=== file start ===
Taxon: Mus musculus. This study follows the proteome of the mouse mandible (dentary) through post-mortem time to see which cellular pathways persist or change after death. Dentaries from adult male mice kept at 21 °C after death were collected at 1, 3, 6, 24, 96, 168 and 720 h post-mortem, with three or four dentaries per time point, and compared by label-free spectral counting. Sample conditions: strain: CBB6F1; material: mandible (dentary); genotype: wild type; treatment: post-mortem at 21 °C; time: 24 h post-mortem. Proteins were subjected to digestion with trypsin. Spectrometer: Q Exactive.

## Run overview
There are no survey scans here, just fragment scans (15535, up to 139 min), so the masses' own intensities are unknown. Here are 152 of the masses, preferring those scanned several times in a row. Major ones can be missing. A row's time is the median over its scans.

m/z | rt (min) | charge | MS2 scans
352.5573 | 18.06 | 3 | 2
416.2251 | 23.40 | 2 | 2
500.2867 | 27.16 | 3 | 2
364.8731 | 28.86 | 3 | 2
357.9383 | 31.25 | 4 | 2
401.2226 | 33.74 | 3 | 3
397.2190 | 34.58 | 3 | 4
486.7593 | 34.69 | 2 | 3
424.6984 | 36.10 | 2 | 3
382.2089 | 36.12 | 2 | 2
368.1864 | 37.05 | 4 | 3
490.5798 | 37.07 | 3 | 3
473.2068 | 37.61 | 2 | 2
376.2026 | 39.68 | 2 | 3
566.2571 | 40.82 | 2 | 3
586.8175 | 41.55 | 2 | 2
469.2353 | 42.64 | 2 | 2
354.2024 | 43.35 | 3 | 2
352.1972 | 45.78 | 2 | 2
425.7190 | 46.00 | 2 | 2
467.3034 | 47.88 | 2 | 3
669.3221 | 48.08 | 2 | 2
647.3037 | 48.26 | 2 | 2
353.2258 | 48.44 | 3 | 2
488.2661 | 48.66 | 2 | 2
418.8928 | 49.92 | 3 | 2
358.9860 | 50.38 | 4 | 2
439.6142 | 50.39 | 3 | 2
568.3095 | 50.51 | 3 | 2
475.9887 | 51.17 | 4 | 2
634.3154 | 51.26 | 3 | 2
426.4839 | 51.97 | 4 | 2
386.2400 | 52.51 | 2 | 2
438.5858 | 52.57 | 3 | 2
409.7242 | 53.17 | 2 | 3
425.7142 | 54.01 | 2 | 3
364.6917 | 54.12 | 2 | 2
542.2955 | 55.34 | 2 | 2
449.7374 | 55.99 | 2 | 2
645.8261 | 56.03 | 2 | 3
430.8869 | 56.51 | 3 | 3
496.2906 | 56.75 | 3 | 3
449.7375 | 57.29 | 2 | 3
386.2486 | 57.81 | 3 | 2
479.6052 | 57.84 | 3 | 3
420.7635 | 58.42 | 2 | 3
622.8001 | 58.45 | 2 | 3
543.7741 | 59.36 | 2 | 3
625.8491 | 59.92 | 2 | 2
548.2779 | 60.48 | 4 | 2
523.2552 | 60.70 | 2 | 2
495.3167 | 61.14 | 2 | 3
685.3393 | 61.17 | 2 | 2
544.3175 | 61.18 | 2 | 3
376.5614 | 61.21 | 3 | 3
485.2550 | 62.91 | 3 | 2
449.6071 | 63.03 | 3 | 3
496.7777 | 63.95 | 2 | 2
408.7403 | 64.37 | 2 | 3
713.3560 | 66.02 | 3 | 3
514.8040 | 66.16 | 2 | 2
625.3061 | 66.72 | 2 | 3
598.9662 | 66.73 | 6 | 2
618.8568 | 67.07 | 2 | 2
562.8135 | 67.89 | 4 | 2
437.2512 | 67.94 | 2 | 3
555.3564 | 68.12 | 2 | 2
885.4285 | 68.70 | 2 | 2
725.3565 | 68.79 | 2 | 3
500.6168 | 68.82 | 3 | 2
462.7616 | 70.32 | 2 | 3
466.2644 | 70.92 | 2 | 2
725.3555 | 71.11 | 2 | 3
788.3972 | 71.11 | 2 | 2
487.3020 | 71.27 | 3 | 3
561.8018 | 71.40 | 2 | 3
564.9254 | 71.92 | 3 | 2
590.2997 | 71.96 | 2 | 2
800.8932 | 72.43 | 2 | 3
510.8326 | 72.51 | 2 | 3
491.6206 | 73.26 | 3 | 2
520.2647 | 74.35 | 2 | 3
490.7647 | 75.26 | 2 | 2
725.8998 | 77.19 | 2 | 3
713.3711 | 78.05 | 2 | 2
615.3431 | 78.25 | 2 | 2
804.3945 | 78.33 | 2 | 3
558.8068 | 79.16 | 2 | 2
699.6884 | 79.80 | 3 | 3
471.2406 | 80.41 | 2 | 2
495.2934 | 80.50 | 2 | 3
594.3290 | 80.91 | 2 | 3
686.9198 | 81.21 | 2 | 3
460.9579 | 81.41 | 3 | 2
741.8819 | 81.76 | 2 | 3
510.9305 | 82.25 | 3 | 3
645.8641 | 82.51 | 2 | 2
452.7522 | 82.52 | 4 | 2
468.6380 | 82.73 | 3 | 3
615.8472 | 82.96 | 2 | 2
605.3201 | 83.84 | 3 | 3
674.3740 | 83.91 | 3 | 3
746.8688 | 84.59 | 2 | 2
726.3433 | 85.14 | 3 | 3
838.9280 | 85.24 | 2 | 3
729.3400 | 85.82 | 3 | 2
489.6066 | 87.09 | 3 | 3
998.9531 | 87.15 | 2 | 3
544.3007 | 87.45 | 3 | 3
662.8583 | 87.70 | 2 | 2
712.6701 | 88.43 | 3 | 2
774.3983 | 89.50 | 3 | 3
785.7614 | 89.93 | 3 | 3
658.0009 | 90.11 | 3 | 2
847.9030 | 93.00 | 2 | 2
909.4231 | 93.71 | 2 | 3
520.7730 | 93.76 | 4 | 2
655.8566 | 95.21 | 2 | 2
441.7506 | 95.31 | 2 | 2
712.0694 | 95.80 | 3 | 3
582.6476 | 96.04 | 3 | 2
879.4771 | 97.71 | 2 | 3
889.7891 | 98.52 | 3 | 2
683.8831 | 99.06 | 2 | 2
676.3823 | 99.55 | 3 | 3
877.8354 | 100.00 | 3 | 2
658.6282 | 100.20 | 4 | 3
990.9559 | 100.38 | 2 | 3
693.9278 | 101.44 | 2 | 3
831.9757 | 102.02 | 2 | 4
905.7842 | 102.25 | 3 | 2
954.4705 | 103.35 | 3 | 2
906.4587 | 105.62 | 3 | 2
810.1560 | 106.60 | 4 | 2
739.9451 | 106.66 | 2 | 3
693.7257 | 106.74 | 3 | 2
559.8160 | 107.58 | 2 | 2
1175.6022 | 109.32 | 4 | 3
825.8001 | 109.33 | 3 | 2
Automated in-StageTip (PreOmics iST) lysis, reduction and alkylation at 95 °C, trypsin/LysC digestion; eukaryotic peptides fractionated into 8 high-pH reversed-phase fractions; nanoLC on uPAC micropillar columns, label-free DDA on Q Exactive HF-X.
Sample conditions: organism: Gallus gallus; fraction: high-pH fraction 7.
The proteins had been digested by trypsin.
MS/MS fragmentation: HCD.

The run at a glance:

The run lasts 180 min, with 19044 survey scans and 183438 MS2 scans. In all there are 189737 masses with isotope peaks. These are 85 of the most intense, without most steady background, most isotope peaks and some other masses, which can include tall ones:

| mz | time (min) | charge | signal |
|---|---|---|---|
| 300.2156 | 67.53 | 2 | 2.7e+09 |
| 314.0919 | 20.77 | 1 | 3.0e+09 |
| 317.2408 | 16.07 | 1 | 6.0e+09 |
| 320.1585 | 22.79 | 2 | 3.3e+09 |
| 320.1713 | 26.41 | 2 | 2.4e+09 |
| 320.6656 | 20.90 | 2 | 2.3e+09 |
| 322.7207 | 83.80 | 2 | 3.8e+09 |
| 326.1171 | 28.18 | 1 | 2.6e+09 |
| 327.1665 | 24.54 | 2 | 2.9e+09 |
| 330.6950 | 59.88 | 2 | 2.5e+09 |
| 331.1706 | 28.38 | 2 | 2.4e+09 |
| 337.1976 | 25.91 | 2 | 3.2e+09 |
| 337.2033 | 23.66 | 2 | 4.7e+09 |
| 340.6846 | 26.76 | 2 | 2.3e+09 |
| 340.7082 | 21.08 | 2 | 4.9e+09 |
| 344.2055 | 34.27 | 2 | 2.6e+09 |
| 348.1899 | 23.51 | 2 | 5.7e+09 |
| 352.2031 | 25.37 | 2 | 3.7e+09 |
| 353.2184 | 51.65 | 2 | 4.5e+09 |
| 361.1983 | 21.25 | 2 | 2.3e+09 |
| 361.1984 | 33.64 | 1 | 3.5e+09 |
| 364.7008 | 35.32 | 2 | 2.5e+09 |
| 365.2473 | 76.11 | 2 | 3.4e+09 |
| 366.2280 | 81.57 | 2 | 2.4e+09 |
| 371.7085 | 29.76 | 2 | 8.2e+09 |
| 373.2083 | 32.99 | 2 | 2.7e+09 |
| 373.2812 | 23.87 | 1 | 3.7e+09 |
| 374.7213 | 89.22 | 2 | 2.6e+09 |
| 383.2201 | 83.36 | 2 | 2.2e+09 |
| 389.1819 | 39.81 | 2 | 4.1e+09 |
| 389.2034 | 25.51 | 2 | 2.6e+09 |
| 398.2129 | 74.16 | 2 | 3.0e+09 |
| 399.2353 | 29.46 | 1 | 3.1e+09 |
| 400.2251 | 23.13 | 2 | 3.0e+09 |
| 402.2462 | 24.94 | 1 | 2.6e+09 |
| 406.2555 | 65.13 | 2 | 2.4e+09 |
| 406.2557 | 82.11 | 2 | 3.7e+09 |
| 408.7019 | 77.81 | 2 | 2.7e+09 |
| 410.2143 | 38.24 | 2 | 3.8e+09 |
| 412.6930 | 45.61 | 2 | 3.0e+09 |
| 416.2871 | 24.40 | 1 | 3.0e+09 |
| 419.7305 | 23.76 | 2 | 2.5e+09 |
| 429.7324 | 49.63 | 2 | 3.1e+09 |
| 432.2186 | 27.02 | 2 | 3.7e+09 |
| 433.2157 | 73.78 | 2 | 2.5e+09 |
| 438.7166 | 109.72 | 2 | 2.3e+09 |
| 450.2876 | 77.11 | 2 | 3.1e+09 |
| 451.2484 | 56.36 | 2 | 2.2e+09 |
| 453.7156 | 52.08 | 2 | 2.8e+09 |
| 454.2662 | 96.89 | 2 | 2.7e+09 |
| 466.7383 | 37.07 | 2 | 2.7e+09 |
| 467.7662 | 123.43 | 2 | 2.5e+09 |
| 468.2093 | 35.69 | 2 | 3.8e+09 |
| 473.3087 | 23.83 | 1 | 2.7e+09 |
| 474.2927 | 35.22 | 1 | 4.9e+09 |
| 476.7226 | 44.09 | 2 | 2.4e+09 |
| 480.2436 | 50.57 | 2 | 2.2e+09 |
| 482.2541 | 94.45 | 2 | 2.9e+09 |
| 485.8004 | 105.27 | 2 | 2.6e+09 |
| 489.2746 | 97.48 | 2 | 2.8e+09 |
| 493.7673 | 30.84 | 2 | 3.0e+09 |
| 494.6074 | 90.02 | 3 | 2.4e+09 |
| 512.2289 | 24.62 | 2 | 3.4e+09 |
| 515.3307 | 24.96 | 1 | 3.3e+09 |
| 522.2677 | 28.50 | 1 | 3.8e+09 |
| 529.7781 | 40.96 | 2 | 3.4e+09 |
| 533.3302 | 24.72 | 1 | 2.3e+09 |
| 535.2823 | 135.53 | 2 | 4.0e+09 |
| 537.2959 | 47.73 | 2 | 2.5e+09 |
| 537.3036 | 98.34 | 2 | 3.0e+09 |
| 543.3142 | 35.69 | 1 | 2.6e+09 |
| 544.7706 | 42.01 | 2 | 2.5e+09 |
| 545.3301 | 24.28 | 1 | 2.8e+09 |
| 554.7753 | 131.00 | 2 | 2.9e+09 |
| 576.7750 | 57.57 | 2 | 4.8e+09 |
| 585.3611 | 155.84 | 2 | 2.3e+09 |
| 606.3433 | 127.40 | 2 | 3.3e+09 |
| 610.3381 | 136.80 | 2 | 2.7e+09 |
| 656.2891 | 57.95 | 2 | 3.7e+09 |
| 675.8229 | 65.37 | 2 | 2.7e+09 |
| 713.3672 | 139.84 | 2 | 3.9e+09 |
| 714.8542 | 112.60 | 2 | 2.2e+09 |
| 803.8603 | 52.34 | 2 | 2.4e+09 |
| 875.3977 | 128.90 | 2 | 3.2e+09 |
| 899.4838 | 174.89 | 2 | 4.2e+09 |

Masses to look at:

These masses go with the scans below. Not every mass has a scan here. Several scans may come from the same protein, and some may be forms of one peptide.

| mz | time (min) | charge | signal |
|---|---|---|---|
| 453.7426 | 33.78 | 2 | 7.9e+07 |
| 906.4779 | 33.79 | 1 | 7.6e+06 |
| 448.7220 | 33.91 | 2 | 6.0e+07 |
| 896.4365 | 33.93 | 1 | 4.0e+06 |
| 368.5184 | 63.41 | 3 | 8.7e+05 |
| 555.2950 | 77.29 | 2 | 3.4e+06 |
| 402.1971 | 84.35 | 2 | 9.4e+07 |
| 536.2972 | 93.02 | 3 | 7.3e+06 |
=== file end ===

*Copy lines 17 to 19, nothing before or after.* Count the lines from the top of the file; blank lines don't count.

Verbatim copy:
473.2068 | 37.61 | 2 | 2
376.2026 | 39.68 | 2 | 3
566.2571 | 40.82 | 2 | 3